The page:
I have been using FOMA 8×10 film for the past 6 months and have been happy with it. It is a good balance between price and performance. I have also used Shanghai 8×10 before but their supply has been a bit erratic after they shifted their factory but I see that they are back on the market again. For me, I will stick to FOMA film for now. Ilford 8×10 film is about double the price of a FOMA sheet so I have not used any Ilford 8×10 film before.

Another cheaper alternative is 8×10 Xray film such as those produced by Fuji. However it is an orthochromatic film ie it is not sensitive to red light and  is also of high contrast.  Most of the Xray film are coated on both sides and making it susceptible to scratches when wet. I have tried a box and must say they are quite cheap to use and very suitable for alternative printing where a high contrast negative is desirable.

Tripod & tripod head

First thing is to ditch your ball head no matter how big and strong it is. A 8×10 camera with its lens is a big camera and you do not want to the whole camera to drop off when you loosen the ball. Go for a 3 axis panning head such as the Manfrotto Junior 410 head or even better the Manfrotto 3263 deluxe geared head. Match it with a set of strong  tripod legs. Those who do not have a big budget can also look for the 2 axis Majestic tripod head. These heads are old, big and heavy and do not command a premium price on the used market, at least for now.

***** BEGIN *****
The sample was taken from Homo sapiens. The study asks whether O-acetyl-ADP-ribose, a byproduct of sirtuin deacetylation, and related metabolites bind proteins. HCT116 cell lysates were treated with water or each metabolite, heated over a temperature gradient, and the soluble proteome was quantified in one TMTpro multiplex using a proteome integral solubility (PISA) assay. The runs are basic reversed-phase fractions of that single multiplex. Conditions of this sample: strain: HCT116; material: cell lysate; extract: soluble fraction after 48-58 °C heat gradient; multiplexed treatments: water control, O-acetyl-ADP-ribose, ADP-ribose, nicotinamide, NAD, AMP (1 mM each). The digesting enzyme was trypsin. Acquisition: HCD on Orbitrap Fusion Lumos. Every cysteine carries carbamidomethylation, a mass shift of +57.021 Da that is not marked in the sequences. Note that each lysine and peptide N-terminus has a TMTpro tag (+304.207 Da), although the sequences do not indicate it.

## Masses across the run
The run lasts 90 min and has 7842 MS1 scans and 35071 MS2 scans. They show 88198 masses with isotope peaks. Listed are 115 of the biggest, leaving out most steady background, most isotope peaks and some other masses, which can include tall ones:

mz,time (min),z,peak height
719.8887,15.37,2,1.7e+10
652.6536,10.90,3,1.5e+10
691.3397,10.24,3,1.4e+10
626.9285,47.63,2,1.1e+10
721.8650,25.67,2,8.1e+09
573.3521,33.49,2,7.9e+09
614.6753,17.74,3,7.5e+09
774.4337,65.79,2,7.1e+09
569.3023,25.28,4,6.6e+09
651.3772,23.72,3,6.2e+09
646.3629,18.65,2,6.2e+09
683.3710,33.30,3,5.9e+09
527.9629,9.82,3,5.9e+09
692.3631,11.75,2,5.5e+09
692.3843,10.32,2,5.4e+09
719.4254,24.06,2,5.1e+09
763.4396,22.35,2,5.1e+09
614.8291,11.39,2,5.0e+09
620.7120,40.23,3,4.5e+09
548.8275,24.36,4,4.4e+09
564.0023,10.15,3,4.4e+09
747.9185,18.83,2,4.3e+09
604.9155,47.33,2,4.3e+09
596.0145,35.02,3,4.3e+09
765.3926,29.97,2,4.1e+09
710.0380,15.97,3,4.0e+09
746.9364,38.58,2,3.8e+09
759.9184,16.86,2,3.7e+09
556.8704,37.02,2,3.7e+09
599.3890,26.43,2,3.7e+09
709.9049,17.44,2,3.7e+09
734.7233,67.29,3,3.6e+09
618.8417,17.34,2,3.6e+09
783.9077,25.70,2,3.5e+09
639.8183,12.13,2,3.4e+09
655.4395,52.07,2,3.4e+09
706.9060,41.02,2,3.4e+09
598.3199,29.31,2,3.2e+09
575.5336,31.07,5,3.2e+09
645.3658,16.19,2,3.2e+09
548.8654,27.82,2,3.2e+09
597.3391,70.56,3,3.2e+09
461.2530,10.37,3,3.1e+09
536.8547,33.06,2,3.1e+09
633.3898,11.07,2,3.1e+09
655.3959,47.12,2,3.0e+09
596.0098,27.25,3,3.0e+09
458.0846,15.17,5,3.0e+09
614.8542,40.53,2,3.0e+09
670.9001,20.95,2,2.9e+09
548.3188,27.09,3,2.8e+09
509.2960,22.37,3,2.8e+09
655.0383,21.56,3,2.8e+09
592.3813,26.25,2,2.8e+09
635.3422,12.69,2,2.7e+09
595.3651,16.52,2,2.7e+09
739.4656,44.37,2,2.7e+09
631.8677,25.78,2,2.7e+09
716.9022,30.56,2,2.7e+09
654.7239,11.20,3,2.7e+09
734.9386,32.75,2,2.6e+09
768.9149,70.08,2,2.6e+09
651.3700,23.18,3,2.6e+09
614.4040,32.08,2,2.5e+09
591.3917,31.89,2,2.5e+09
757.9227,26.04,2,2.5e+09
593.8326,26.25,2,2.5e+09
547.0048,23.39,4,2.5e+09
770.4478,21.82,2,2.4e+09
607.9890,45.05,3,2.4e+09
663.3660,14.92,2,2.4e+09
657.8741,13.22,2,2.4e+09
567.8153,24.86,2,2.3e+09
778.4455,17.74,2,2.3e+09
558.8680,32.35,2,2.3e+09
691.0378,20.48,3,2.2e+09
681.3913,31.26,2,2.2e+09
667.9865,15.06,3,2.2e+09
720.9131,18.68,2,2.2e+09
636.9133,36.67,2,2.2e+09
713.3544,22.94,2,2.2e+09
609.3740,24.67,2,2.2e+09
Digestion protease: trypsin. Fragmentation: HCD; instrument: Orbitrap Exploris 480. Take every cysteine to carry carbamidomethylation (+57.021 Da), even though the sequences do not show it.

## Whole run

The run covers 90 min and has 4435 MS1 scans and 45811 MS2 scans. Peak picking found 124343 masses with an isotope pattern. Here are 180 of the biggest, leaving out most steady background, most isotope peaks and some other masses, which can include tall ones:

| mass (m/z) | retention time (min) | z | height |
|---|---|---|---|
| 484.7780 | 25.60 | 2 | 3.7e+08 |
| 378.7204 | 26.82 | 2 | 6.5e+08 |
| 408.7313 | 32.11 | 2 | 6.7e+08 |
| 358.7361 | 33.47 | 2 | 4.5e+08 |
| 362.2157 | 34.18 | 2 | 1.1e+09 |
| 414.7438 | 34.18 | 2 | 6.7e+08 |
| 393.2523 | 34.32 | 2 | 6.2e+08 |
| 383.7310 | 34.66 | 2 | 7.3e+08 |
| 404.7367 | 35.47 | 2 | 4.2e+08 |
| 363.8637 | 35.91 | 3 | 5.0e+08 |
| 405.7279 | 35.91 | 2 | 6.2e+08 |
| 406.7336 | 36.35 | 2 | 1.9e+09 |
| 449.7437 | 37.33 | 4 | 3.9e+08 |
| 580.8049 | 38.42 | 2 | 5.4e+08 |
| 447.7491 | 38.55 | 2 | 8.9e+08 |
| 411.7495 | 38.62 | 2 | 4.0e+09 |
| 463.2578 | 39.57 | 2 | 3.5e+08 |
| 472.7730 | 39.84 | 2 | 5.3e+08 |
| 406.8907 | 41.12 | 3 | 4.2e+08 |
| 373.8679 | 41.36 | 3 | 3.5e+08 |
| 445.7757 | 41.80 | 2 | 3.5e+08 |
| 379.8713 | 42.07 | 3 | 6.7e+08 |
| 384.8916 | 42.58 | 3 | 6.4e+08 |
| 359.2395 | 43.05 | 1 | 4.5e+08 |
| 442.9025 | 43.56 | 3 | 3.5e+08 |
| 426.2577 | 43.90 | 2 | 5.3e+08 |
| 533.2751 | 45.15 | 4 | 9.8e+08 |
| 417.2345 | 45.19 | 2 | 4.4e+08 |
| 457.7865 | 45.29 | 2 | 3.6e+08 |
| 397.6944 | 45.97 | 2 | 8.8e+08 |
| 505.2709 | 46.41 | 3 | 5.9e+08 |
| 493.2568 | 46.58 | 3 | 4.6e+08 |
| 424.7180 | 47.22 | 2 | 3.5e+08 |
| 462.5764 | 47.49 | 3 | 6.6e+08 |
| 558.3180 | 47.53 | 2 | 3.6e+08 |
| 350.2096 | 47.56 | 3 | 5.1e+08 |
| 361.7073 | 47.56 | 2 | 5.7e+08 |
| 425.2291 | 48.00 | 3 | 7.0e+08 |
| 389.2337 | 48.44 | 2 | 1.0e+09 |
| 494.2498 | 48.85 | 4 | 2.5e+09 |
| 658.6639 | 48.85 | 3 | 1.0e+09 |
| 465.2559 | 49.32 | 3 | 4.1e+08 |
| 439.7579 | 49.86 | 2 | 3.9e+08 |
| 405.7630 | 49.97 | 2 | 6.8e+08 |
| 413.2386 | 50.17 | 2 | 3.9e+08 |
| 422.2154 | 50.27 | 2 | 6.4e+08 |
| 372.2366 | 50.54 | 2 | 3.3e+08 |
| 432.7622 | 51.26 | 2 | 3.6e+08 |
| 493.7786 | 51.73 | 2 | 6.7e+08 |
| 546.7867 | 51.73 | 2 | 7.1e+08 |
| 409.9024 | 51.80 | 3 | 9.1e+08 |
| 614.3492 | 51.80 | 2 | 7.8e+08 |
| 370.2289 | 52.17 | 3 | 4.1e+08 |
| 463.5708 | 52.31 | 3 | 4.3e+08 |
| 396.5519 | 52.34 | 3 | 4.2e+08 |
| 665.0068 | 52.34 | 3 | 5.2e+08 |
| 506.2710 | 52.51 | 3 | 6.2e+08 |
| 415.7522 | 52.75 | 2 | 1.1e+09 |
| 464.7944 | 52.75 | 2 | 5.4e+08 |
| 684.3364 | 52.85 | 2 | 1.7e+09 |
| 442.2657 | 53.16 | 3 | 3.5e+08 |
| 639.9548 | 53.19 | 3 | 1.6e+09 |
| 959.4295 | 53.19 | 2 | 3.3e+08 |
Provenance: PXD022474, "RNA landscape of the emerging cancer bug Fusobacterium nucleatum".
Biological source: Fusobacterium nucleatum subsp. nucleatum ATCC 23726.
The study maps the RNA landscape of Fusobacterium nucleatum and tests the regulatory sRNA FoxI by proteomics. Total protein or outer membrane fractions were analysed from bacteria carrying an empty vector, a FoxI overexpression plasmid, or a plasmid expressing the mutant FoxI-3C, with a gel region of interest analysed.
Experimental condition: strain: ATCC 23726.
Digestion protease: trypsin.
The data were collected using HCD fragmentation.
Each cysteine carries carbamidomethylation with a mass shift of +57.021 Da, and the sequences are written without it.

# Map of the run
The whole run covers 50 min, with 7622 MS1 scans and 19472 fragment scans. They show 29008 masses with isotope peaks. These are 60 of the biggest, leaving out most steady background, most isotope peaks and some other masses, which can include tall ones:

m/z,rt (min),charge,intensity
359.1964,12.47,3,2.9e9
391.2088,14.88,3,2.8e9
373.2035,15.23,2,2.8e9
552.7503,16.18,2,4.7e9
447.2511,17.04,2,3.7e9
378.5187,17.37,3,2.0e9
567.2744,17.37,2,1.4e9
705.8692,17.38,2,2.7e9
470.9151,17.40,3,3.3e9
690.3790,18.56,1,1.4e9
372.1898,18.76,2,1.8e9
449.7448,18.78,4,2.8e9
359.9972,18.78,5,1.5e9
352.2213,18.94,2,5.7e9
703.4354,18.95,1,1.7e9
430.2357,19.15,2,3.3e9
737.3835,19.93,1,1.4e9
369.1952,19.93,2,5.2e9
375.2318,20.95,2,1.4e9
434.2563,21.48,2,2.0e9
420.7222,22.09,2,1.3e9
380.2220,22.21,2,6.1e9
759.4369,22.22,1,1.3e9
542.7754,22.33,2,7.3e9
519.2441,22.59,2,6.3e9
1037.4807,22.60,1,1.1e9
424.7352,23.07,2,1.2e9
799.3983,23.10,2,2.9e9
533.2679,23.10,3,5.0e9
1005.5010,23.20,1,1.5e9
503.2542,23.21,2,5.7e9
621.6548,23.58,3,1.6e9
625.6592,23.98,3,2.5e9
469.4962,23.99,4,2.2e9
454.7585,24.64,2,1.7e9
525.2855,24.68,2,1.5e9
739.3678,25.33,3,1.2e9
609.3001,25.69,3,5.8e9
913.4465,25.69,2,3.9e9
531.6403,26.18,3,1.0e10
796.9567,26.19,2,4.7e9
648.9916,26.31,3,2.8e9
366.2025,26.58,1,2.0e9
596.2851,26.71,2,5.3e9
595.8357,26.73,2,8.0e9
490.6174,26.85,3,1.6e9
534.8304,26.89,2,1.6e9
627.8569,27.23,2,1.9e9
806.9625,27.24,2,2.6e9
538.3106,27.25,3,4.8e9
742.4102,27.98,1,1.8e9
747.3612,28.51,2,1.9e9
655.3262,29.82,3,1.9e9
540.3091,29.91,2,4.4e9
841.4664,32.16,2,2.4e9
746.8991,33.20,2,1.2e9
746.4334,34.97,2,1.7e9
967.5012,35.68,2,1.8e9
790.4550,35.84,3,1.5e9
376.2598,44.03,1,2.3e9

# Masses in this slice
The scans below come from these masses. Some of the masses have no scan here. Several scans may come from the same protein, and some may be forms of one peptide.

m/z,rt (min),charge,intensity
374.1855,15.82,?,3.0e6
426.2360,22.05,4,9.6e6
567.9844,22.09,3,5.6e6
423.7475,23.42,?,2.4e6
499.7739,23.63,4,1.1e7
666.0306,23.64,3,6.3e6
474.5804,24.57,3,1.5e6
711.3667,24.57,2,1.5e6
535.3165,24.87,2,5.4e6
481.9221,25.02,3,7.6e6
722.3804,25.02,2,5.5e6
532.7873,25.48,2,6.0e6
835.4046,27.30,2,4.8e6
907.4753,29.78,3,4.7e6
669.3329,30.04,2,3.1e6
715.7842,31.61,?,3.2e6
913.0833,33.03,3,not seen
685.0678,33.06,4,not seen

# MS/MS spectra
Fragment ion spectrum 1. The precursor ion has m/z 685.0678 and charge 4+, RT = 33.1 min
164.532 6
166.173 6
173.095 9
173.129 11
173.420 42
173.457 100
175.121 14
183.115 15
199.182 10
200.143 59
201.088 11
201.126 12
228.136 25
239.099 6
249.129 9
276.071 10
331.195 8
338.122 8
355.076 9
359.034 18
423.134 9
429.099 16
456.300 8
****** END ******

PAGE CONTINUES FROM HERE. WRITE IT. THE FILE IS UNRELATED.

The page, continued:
Do not be mislead into believing a lighter 8×10 camera means a smaller and lighter tripod. If you extend the bellows of the camera, it would turn into a sail or kite catching wind and before you know it, the whole camera and tripod will topple over.

Paper equipment such as paper drums and tanks

Last but not least would the film processing equipment, we have a few options for film processing

  1. Trays processing – just processing the film in trays in total darkness. This kind of setup would cost the less assuming you already have a darkroom or lightproof area. Just buy 3 12×16 trays and you would be good to go.
  2. Another kind of tray processing is using the Paterson Orbital processor where you will be processing one sheet at a time. It is a daylight tank where you load in the sheet in total darkness and then carry on the processing in daylight. These are hard to come by and are usually available as used in the UK ebay. Their prices have been increasing and will continue to do so.
  3. Rotating tanks slikeusing Jobo paper drums or Expert drums.  The paper drums are cheaper as they are designed for paper development but can be easily used for film development.  You can either roll the drum by hand or build a rotary film development system.
  4. Lastly, we have the guys from Stearmanpress prototyping a 8×10 processing system. It probably will be improved and ready for sale soon.

Overall any rotary system will use less chemicals than a stationary with inversion) system. I use about 250ml of chemicals for sheet for the Paterson Orbital processor and the Jobo paper drum system.

Lastly welcome to the big world of 8×10 photography.